I
t has not been a happy story hitherto for oil markets as the prices continue to be under pressure. The recent inventory build-up of 5million barrels has once again made the total number of stock piles touching a historic high i.e. 533 million.

The rig count as reported by the Baker and Hughes for the last week increased by 21 making the total 652 the highest since September, 2011. As I have mentioned in another article these ballooning inventories are going to thwart future efforts for stabilizing oil prices. Why? Because, the level of inventories is perilously high. Secondly, the US production is rising (from 8mbpd to more than 9mbpd) and it will continue to do so. The extension of Vienna accord corroborates the above argument. However, KSA has a catch-22 situation here. The first scenario where we can see the deal getting repeal will translate into, once again, each member drilling oil as per its own will. The outcome will be the prices will fall as a result of rising supply. The second scenario, where the cuts are extended, the prices will increase, which will result in more drilling activity by the Shale producers, subsequently, rising supply and the prices once again, falling/stalled. What the oil market need is stability. Also, demand.

So the questions: To extend or not to extend is not the main issue. This will only provide a ephemeral cushion for the oil prices for the short term. Mr. Fereydoun Barkeshli, Advisor to the International Institute of Energy Studies and Chairman of Vienna Energy Research Centre, shared his thoughts with me as “2017 may not prove an exceptional year for the international oil market. OPEC-NOPEC has already done a good job in curtailing price deterioration. However, stocks are still high and rising. United States has so far been the winner and has kept raising its shale output. For those OPEC watchers, the organization is traditionally not in the business of drastic or radical decisions. Market has to grasp the realities and OPEC determination to hold its decisions”.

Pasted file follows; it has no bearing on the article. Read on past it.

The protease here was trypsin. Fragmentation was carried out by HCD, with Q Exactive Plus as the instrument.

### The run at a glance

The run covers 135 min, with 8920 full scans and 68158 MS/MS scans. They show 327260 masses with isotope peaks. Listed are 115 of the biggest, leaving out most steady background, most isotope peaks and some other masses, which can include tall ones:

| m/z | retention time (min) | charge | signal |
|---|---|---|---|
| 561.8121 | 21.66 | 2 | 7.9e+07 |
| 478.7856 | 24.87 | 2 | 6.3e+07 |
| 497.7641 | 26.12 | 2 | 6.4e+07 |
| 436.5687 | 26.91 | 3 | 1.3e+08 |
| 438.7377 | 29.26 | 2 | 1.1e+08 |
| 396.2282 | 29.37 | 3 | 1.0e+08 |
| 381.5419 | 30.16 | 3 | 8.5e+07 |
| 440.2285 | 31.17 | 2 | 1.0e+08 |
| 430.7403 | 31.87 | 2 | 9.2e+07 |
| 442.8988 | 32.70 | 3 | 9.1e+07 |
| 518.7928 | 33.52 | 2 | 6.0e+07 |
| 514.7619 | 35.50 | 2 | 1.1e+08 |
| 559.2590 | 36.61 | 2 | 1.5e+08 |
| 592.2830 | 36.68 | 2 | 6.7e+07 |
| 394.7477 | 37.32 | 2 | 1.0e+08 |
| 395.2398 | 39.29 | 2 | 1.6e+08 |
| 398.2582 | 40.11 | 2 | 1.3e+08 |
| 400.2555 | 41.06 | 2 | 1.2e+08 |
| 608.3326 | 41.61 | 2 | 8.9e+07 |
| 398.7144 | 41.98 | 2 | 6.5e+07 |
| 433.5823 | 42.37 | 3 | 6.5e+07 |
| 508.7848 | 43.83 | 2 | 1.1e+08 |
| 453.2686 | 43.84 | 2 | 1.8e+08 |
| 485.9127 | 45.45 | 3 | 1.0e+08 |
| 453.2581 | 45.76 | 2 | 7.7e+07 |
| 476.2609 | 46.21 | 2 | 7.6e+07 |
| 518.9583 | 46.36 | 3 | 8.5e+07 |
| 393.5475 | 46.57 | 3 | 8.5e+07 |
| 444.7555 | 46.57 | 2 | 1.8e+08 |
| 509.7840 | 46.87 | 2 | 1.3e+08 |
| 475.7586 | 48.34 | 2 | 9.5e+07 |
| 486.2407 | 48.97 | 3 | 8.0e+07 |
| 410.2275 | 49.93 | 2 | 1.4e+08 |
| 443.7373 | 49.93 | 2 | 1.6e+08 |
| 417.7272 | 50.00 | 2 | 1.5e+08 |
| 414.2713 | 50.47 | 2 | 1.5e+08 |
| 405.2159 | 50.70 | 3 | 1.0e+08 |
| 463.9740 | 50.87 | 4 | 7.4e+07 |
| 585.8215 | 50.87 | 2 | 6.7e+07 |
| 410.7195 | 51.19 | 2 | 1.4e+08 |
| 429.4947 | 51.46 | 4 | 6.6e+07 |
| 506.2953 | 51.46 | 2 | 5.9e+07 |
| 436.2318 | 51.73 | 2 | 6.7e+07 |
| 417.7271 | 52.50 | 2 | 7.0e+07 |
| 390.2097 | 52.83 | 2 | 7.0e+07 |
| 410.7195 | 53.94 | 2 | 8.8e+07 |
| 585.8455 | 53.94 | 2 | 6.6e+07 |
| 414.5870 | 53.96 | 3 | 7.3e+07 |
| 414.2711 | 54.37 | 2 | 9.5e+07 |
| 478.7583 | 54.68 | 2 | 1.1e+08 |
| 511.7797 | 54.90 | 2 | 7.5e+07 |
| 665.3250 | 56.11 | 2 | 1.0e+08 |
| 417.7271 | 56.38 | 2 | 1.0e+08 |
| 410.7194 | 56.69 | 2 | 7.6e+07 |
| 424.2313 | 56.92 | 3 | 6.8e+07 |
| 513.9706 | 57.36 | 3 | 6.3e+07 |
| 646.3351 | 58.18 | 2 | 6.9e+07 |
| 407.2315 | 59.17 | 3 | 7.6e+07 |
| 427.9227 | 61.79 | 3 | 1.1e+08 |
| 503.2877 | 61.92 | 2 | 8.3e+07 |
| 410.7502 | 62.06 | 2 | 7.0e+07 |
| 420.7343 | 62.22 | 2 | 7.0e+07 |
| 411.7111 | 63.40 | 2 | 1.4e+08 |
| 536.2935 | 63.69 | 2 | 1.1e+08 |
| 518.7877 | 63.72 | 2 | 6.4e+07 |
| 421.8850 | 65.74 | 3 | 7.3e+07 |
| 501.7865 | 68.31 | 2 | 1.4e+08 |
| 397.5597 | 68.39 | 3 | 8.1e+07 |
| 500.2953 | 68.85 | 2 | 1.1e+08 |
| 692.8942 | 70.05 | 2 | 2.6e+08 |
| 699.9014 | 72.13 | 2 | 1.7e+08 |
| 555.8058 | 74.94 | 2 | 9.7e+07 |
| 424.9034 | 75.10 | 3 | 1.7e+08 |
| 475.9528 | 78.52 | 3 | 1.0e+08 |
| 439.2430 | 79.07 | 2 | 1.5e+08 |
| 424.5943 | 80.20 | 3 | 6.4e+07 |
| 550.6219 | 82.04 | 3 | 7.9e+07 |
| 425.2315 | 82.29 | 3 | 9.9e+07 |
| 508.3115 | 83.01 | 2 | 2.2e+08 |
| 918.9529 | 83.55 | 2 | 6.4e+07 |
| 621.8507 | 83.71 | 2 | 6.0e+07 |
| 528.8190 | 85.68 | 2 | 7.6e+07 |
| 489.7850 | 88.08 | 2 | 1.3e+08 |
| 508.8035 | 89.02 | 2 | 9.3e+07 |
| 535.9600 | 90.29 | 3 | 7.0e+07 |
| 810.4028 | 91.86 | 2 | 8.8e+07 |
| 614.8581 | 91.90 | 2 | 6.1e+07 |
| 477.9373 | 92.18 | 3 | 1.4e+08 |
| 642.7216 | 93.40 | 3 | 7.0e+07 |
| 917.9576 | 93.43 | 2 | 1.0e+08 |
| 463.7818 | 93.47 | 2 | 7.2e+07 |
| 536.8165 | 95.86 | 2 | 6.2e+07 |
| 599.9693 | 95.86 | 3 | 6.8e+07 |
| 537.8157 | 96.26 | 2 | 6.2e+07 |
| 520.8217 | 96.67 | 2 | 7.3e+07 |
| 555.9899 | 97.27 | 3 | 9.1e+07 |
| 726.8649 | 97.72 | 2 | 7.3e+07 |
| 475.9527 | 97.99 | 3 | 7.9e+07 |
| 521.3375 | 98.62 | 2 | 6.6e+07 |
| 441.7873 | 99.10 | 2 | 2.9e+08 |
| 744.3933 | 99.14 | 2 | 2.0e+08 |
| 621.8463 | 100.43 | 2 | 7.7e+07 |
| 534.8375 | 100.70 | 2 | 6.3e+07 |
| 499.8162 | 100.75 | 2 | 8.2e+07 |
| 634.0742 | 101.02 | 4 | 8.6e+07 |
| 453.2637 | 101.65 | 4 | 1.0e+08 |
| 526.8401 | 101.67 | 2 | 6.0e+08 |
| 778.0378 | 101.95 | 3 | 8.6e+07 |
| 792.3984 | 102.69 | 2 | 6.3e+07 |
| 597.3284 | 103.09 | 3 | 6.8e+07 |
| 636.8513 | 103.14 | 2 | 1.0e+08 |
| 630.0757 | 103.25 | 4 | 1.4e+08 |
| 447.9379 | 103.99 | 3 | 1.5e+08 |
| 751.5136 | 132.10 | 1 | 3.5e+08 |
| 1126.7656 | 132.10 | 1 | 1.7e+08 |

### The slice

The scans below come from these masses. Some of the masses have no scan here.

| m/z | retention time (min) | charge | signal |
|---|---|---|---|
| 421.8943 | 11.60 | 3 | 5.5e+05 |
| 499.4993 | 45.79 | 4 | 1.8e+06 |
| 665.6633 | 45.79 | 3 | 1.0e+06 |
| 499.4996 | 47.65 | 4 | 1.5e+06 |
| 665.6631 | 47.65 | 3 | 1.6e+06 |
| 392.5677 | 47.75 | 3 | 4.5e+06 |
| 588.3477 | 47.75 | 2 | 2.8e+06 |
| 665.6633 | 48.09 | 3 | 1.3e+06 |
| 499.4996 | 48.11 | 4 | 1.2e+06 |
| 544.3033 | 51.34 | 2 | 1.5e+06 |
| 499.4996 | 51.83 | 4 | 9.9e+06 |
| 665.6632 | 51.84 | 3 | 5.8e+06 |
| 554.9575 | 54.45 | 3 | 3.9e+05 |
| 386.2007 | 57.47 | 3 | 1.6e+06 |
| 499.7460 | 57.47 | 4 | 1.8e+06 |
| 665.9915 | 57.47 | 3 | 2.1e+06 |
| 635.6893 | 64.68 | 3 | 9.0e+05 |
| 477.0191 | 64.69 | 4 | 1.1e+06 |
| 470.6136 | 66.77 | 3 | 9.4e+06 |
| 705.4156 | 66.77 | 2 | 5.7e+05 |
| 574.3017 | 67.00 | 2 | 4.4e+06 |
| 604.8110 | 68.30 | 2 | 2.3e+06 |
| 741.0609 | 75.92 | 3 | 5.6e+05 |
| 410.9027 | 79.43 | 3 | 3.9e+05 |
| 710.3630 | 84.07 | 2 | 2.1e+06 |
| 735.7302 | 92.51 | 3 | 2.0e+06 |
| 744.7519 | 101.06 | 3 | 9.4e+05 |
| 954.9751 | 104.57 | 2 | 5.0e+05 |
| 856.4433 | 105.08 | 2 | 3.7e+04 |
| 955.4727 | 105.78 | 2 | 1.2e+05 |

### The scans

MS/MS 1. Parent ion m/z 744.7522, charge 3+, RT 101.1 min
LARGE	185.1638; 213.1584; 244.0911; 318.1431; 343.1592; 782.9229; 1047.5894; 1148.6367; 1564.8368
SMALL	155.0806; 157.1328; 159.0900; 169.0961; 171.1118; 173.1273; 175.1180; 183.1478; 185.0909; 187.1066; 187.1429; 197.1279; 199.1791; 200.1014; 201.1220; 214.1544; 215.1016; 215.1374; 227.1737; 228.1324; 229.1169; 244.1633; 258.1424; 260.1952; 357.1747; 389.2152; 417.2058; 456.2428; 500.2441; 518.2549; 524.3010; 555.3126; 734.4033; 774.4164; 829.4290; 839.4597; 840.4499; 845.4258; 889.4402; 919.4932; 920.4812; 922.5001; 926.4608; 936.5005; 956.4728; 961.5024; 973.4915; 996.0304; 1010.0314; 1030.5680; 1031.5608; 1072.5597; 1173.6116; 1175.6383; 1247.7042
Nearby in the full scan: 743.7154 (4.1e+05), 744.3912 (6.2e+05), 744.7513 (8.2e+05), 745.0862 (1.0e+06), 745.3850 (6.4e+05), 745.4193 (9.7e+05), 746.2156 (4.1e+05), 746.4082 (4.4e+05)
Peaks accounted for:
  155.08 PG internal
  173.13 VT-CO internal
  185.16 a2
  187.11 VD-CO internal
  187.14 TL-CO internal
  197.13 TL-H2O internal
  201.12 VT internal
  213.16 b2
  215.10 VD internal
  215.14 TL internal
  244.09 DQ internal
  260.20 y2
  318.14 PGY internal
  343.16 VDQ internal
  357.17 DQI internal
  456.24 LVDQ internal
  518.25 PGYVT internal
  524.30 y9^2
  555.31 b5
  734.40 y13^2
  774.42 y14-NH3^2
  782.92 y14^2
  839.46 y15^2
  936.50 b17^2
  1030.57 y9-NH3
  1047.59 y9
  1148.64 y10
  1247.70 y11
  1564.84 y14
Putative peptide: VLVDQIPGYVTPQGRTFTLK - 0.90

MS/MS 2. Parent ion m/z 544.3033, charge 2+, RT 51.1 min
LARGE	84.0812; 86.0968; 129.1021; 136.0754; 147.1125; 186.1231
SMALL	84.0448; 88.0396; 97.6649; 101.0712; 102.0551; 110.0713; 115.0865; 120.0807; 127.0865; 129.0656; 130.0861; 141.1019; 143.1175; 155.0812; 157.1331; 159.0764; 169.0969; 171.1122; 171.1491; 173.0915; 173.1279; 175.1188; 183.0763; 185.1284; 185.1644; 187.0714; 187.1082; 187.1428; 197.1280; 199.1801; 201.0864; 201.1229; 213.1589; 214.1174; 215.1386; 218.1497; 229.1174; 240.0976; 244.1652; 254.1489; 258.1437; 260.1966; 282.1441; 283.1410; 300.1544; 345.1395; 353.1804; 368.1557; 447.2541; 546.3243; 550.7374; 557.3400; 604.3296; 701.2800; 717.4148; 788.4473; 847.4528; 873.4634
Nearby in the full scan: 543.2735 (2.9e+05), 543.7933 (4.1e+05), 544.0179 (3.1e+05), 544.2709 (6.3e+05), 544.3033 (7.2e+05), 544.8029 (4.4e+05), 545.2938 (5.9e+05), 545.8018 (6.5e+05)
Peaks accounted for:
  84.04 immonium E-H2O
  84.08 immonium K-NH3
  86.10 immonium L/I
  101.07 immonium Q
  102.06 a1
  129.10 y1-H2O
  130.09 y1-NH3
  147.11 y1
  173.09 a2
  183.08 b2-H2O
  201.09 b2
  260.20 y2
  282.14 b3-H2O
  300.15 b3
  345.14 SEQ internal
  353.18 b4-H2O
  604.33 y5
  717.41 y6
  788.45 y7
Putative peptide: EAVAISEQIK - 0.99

The production cuts seem not to be working, they (oil producers) have to pull something else to stabilize the markets.

Osama Rizvi

Independent Economic Analyst, Writer and Editor. Contributes columns to different newspapers. He is a columnist for Oilprice.com, where he analyzes Crude Oil and markets. Also a sub-editor of an online business magazine and a Guest Editor in Modern Diplomacy.

His interests range from Economic history to Classical literature.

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